Types of Sleeves


Sleeves have always been used for changing the silhouette of a garment. Important sleeve silhouettes keep appearing, disappearing and reappearing over a period of time. There are two major classifications of sleeves: Set in sleeve cut separately and stitched into the armhole of the bodice. Sleeve combined with part or the entire bodice. Sleeves are such an important part of clothes as it is one of the first things you see in a garment. They should fit properly and be comfortable to wear as well. Sleeve styles vary greatly with time and fashion. Sleeve designs can be created in any fabric and any style and they are a crucial element of a garment’s look and silhouette.

A sleeve is the part of a clothing item, whether a dress, blouse, jacket, sweater and more, that covers the arm.

  • Sleeves can come in a variety of lengths—short, mid-length, or long.
  • All sleeves have an opening at the end that the hand and arm pass through, and sometimes the sleeve extends beyond the hand.
  • Sleeves can be either tight or loose, depending on the style of the sleeve.
  • A garment that ends at the shoulder line is generally referred to as sleeveless.

At a practical level, sleeves simply serve to cover and protect the arms and shoulders, keeping them out of the sun or providing a level of warmth. Beyond their practical function, different styles of sleeves add to a garment’s silhouette and style and can create movement and structure to the piece. There are many different sleeve styles that can be loose and flowy, structured or puffy, long or short, and can be made from any kind of fabric. Let's talk about different types of sleeves.


There are 2 ways a sleeve is attached – Set in sleeve is a normal sleeve with a high rounded sleeve cap. The sleeve is attached after the bodice and the sleeve is finished. This is a sleeve which is set into the armscye with the sleeve head curved to adjust to the roundness of the shoulder.

The other one is the shirt sleeve. The usual way is to sew this sleeve to the bodice and then the side seams are finished.


A t-shirt sleeve is a short, set-in sleeve that starts at the shoulder and ends at the middle of the upper arm.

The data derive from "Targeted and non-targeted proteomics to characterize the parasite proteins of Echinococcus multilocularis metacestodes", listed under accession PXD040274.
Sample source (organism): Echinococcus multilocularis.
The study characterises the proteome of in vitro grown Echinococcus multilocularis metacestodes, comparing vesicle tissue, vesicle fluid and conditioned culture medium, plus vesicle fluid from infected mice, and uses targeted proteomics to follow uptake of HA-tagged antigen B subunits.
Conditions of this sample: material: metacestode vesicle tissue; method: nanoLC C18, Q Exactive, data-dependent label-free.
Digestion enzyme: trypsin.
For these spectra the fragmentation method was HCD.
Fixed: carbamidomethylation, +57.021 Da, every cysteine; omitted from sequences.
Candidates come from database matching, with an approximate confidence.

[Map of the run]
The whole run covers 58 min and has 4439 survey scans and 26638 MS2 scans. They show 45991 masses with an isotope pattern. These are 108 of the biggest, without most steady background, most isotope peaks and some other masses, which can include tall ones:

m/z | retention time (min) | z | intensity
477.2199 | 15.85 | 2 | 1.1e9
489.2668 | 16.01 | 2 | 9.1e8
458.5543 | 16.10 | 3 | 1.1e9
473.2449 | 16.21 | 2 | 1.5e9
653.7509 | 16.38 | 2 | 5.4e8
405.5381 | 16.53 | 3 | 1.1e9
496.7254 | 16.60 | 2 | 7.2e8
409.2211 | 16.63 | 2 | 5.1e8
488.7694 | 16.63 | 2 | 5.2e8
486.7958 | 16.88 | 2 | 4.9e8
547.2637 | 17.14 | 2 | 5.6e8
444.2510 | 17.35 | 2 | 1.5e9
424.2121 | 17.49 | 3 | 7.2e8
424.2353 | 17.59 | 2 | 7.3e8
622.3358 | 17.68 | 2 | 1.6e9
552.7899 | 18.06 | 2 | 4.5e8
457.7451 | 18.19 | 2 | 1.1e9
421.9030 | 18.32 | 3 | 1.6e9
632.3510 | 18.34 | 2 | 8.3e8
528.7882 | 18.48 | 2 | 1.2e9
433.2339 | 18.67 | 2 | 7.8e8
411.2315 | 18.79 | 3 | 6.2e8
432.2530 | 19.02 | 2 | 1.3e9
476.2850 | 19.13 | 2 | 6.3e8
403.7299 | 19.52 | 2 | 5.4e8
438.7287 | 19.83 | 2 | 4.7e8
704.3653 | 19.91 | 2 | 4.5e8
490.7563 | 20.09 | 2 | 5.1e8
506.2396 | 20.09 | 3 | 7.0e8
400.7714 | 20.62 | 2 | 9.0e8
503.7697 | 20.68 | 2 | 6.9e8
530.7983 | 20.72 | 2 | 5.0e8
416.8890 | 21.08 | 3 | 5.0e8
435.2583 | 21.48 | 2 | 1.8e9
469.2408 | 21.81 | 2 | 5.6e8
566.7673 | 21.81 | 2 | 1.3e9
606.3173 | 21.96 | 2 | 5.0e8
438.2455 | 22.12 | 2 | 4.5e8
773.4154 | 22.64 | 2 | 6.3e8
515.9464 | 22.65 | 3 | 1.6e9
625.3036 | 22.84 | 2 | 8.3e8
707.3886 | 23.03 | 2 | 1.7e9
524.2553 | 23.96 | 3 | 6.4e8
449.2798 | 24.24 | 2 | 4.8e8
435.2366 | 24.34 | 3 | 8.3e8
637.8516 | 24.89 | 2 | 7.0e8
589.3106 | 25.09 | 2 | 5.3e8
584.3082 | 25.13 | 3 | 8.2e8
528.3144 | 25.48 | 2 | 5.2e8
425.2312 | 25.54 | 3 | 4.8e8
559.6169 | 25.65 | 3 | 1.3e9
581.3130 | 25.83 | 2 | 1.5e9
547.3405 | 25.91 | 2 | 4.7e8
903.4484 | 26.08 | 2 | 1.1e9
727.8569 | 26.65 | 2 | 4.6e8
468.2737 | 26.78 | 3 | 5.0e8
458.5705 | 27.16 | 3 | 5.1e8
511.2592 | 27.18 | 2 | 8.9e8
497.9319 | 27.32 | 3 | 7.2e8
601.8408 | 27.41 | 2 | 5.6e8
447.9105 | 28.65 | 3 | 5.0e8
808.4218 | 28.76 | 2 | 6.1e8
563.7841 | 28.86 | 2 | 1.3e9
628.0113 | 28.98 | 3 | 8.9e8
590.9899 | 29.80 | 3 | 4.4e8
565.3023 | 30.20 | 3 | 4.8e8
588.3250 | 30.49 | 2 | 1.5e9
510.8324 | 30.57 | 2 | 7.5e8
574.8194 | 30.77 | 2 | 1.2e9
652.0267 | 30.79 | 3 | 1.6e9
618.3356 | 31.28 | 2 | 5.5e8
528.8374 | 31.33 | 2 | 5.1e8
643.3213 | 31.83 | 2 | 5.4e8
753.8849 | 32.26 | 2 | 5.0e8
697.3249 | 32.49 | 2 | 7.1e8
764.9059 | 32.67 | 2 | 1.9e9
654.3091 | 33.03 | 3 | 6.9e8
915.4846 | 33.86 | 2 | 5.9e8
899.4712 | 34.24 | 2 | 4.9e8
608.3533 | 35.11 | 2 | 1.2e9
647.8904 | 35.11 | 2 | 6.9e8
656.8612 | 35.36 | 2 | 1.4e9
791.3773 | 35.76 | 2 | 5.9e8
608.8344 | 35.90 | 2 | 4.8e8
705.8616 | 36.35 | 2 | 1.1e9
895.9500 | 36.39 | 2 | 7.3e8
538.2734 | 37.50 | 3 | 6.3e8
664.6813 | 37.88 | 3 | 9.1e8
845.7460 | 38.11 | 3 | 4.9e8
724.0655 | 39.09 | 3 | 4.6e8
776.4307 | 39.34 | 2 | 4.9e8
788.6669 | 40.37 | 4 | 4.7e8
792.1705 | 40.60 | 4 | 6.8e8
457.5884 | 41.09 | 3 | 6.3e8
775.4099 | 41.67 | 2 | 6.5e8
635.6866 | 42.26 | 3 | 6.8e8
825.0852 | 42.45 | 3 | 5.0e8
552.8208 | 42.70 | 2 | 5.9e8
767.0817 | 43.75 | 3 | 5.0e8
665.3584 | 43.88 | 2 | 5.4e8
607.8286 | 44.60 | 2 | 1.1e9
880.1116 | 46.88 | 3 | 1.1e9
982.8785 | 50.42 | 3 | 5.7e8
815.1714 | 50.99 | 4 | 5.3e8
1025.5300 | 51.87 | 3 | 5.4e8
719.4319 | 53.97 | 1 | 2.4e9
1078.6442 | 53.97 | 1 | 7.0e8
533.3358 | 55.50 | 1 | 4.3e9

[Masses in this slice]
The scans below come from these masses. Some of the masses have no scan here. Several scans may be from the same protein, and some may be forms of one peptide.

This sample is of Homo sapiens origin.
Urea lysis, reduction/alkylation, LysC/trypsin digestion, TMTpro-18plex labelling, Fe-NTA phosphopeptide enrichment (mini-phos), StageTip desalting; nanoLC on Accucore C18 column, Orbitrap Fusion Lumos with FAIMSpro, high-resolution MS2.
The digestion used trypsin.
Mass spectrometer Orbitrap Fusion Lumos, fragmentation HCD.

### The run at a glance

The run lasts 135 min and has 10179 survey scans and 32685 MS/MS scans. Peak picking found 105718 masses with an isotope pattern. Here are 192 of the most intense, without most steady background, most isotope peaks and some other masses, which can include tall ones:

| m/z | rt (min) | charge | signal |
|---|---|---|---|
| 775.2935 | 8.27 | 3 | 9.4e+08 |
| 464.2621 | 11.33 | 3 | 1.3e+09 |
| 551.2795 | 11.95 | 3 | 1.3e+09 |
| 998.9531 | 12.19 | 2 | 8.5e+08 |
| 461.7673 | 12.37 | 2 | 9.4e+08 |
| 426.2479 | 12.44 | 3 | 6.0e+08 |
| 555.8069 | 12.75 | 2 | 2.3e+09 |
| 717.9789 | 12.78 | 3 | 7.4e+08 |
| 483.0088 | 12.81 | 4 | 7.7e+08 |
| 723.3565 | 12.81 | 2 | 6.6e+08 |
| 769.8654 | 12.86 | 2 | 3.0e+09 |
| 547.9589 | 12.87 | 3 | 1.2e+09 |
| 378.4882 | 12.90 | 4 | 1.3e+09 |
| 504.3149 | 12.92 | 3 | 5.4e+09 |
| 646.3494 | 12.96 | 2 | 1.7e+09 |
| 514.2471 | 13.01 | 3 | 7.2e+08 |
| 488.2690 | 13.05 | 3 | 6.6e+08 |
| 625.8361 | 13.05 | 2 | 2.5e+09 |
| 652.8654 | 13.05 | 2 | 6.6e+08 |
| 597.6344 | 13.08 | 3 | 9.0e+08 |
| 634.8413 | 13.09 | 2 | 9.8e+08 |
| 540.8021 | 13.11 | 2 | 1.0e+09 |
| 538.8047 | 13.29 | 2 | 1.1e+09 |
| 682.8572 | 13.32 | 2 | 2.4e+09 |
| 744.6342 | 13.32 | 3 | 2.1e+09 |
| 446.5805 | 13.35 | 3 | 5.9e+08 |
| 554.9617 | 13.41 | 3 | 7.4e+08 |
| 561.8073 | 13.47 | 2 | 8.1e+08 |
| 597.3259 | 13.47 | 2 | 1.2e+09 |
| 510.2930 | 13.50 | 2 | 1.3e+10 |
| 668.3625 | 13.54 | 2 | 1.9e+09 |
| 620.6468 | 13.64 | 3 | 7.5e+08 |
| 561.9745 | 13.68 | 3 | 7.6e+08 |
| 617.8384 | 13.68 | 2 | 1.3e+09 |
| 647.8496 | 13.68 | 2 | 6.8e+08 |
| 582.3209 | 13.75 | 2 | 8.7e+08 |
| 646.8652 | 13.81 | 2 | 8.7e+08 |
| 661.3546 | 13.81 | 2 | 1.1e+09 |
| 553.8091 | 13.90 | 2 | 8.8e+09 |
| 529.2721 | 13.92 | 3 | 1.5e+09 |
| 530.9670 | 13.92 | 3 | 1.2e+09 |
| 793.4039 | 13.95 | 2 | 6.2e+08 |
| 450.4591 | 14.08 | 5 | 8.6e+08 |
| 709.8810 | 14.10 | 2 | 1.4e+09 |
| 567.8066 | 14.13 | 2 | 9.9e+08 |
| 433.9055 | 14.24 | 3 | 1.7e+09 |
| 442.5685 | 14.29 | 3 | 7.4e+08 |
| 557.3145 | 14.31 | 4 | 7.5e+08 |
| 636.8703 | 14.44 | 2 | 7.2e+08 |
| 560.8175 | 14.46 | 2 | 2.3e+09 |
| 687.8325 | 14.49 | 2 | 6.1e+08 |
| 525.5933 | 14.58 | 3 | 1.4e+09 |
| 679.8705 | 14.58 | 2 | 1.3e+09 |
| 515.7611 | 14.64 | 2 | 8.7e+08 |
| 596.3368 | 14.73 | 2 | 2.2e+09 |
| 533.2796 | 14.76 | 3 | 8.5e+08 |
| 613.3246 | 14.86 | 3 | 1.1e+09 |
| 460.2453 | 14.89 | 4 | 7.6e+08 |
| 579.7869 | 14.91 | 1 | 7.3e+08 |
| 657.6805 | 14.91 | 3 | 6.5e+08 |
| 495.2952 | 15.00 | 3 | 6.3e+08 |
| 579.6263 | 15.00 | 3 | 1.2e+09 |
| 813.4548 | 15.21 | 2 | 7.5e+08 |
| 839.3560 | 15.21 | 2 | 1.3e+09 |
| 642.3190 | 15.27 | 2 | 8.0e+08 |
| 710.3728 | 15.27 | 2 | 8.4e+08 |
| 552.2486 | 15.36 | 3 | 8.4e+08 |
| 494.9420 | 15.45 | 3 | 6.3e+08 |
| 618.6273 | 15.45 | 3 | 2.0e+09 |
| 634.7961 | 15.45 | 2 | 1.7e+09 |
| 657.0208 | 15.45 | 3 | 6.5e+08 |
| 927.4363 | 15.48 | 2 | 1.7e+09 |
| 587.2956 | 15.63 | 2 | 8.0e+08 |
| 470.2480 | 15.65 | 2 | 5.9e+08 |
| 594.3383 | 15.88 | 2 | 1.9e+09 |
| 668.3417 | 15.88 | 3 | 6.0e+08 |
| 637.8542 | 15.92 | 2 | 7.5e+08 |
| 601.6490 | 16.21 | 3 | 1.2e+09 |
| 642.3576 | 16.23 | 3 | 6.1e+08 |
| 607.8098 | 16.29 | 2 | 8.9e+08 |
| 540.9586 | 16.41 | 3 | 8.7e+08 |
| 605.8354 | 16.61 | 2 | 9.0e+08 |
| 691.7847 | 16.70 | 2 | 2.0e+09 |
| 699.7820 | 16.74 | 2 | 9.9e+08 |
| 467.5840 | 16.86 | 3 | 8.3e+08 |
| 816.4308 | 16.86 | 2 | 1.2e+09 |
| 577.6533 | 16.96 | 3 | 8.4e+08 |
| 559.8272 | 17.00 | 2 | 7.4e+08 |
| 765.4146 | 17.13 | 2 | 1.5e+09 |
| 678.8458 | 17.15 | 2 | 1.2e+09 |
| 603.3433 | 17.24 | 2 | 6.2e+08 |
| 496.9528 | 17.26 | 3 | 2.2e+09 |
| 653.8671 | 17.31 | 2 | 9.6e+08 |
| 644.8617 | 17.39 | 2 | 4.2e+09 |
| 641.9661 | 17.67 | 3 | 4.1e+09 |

This sleeve is gathered and puffed by the shoulder and upper arm and then fitted on the forearm. This style of sleeve somewhat resembles a sheep’s leg, hence the name.


This is similar to the leg of mutton sleeve. The difference being that this sleeve has two parts to it. The top part at the sleeve head is very full . This is gathered and joined to a fitted sleeve part in the lower arm.


Balloon sleeves are long, puffed sleeves that are gathered at the shoulder and then puffed out and gather back at the wrist. Sometimes, the sleeve puffs out lower than the shoulder, but it is still a full puff rather than a tapered flare.


A slit sleeve is a sleeve that has a slit down the center usually exposing part of the arm. This sleeve can also be called a cold shoulder sleeve.


This is a long sleeve with two sections. The top portion of this sleeve flares from the sleeve head towards the wrist. The bottom part flares from a fitting wrist to meet the flare from the top. The two parts are joined by a seam which maintains its flared lantern shape. A long lantern sleeve and short lantern sleeve can be made.


Cape sleeves are full and flowing sleeves that look like capes. The fabric is gathered at the shoulder and flares out like a cape from there.


A puffed sleeve is gathered at the shoulder and at the seam but is full and “puffy” in the middle.


These types of sleeves look like a bat’s wing. It is cut with a deeper armhole and the sleeve reaches down to waist level. The batwing sleeve is sometimes known as a dolman sleeve and may be shorter or full length. Batwing sleeves are an attached sleeve meaning the sleeve cut all as one piece with the body. When sewing, these types of sleeves use a lot of fabric and often need a seam down the center back of the dress or top.